Wreck of the Bohemian
1864, leaving 42 dead
Greetings from Portland. Sweater weather is here. Every day this month I’m telling a story that bridges the gap between this world, and the next. I’m resurrecting the memory of Portlanders who’ve crossed over to the other side by posting one video each day, relating the tale of one, interesting “permanent Portlander.”
The Royal Mail Ship Bohemian approached Portland Harbor at night on February 22, 1864. Onboard were 19 cabin-class passengers. Farther below, stuffed in with the cargo and mail, were 200 Irish immigrants, hoping to start new lives in the New World.
In charge of the steamship that night was Capt. Robert Borland. He’d been a skipper for 22 years. Just past 7 p.m., a lookout spotted the twin Cape Elizabeth lighthouses through the fog. Then the captain realized the Bohemian was nearly six miles off its course.
Less than an hour later, the ship struck the top of Alden’s Rock, tearing a hole in the engine compartment. Before the water quenched the boilers, Capt. Borland gave the order to steam directly for land.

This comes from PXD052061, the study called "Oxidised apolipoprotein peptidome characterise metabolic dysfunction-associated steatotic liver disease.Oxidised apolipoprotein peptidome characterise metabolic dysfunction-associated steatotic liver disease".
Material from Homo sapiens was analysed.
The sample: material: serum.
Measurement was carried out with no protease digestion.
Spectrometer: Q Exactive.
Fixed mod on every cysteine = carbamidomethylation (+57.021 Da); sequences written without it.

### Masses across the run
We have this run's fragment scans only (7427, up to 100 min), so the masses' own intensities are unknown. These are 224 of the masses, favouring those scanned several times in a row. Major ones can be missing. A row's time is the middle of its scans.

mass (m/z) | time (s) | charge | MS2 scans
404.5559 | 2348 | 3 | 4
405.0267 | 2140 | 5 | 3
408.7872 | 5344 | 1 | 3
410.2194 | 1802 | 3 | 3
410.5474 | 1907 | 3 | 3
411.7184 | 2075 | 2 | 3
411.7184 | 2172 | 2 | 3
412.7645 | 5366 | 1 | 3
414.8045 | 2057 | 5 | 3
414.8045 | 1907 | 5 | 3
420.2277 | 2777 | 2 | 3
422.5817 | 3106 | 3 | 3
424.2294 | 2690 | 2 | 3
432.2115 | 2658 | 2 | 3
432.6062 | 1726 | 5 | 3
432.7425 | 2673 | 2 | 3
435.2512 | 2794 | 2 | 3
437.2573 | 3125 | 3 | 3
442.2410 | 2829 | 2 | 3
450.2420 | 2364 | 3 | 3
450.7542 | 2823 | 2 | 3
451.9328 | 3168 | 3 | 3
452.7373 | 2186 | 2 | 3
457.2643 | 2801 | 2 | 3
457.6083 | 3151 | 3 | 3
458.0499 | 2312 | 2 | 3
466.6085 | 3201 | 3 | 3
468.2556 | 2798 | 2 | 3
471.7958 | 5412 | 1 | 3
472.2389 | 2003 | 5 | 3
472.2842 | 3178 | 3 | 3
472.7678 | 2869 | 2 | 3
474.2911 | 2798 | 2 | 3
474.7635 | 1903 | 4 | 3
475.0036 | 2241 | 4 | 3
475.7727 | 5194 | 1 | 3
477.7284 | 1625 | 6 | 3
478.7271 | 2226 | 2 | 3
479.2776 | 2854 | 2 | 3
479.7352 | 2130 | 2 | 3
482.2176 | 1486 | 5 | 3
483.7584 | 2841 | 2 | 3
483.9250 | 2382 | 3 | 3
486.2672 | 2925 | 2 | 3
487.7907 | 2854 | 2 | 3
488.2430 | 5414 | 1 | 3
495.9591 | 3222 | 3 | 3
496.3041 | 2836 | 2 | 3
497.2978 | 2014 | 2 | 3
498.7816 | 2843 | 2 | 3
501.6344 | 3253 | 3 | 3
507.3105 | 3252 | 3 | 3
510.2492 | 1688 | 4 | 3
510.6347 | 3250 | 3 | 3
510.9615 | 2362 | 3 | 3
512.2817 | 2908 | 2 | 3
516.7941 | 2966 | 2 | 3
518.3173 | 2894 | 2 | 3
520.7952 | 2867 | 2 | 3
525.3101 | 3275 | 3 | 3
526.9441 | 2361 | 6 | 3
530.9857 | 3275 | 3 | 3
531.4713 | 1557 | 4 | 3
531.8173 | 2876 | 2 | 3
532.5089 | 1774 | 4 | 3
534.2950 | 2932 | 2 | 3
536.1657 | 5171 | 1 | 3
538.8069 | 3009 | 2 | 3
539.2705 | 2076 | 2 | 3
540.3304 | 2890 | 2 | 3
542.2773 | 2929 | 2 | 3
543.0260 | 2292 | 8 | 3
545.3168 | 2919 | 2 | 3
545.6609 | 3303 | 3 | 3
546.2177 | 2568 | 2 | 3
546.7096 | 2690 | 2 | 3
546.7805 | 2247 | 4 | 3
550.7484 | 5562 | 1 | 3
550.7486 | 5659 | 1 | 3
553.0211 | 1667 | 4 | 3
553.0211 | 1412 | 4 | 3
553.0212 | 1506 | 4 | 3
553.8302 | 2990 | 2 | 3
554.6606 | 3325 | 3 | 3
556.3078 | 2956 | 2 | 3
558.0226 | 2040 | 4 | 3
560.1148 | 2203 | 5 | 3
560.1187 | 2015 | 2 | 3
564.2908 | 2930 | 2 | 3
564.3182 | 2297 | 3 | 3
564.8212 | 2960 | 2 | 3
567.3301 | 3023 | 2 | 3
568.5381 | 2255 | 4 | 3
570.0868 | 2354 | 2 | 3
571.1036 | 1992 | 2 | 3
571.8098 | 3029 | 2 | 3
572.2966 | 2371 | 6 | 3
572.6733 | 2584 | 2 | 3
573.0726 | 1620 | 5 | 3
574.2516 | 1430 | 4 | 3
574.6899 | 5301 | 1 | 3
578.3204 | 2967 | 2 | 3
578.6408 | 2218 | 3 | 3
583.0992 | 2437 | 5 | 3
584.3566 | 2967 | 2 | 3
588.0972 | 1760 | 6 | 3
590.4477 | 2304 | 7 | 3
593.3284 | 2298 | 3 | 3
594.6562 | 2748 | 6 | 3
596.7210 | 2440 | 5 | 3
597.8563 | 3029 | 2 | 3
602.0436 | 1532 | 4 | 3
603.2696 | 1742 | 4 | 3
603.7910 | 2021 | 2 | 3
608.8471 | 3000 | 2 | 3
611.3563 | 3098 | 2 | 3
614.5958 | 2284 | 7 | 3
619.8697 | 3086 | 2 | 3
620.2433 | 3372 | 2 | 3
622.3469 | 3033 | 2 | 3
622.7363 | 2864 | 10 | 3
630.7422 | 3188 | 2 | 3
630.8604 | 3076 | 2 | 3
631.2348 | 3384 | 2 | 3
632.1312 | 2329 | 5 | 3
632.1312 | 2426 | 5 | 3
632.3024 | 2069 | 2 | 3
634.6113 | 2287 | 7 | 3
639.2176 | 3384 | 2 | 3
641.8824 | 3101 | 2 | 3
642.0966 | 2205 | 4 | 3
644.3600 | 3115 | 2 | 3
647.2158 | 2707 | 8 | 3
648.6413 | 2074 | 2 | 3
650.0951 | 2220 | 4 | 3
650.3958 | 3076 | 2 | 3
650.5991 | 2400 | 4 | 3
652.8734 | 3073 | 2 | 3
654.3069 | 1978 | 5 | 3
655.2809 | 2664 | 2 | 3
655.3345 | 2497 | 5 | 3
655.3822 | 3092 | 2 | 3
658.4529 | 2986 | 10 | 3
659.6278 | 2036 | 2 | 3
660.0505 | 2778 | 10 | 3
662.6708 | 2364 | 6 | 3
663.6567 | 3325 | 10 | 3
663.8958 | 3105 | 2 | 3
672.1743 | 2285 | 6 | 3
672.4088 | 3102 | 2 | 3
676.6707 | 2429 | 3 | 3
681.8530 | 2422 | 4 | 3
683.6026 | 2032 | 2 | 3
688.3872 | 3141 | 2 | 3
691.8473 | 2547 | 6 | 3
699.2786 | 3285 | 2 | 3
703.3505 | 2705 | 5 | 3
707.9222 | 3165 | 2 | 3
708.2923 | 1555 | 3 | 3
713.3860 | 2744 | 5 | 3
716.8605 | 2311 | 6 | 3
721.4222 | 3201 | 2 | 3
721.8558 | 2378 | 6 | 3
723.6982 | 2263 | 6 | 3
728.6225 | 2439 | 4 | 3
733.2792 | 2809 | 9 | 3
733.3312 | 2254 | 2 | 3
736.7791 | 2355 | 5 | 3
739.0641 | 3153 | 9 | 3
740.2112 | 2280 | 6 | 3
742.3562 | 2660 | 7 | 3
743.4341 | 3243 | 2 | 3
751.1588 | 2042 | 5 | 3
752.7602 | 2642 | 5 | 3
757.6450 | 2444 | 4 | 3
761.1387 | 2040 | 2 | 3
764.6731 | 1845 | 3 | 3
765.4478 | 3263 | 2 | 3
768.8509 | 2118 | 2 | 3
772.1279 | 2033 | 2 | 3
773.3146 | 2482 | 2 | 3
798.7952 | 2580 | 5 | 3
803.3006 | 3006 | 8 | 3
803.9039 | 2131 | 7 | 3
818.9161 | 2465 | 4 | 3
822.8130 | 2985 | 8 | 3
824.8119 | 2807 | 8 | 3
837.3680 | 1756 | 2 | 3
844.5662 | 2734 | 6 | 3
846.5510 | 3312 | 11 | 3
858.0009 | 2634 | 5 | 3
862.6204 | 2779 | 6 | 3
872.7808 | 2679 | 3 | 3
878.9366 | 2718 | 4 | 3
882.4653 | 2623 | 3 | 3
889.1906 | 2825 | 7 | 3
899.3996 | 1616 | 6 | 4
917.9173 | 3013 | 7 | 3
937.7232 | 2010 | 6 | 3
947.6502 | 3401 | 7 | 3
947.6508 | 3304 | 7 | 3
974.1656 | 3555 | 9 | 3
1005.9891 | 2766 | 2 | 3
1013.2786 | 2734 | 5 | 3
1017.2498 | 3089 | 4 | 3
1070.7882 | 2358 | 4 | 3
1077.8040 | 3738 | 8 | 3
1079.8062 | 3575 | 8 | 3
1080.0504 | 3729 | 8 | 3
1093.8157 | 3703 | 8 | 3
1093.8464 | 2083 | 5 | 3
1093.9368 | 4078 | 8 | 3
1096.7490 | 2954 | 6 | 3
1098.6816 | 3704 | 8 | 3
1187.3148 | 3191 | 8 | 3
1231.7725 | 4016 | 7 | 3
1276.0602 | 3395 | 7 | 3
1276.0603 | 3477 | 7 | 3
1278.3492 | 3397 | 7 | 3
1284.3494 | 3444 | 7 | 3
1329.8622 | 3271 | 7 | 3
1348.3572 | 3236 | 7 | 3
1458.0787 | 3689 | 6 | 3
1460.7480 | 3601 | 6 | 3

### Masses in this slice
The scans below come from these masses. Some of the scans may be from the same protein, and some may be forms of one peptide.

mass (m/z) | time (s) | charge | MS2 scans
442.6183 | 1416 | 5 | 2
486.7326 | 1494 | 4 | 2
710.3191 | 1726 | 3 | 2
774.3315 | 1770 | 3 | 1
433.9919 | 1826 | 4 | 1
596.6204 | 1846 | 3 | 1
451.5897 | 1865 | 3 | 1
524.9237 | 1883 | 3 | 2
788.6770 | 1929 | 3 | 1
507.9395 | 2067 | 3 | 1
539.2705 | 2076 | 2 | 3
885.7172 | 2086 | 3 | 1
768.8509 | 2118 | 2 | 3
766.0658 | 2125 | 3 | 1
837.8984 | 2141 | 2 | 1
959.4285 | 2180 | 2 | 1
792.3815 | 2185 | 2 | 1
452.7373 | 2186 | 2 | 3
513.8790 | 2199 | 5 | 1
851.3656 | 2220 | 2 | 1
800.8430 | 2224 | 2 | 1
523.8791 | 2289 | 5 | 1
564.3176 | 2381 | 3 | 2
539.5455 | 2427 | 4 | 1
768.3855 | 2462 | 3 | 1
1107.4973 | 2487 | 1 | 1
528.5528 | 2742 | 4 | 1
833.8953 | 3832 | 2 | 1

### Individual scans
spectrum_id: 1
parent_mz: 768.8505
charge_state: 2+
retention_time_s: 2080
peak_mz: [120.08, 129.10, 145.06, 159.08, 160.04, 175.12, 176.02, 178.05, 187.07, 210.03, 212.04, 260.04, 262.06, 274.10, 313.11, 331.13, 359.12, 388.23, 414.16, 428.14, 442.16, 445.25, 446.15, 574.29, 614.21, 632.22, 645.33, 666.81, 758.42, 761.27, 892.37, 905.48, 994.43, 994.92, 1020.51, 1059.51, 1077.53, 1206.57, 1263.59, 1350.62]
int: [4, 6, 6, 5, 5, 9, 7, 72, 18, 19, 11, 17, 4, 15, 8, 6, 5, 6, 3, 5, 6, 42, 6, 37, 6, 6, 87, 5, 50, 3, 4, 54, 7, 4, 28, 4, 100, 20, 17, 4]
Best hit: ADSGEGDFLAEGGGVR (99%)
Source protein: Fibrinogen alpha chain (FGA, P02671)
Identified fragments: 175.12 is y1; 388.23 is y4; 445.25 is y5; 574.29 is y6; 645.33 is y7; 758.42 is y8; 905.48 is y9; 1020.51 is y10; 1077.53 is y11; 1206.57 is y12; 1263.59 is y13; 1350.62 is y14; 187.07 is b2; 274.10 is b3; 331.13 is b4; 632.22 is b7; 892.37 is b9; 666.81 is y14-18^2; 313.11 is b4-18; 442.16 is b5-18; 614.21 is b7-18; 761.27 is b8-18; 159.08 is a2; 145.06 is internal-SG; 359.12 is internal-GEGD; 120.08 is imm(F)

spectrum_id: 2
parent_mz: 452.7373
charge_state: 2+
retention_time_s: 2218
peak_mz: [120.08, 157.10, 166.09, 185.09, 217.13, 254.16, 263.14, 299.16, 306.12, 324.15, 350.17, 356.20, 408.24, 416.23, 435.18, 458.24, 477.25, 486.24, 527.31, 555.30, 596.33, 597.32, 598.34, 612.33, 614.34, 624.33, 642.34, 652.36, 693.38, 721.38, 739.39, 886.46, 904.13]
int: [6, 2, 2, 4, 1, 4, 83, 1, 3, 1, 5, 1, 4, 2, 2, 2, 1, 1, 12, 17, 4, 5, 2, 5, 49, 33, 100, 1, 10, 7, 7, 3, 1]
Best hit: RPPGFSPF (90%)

The Bohemian came to rest in 30 feet of water, a quarter mile from shore. She had plenty of lifeboats, but some rowed away half empty and didn’t return. Another boat, full of frantic steerage passengers, was swamped as overloaded davits pins gave out while it was lowering. Some passengers jumped into the icy waters when they saw the last boats leaving without them. Others were swept away by the waves.
Their bodies washed ashore in Cape Elizabeth for days.
The final count was 42 dead, including two crew members. The rest were Irish from below. A dozen were buried in a mass grave at Calvary Cemetery and didn’t get a stone until 1985.
Another 18 are thought to have been buried together in Forest City Cemetery. The location of that mass grave, like their names, is unknown and lost in time.
Today’s story is brought to you, in part, by Peter Dow Batchelder’s book, “Shipwrecks & Maritime Disasters of the Maine Coast,” published in 1997.
Disclaimer: I’m not a historian. I owe everything I know to the dedicated research of those who have come before me. These character sketches are assembled from multiple (often antique) sources and sprinkled with my own conjecture. I’m happy to be set straight or to learn more.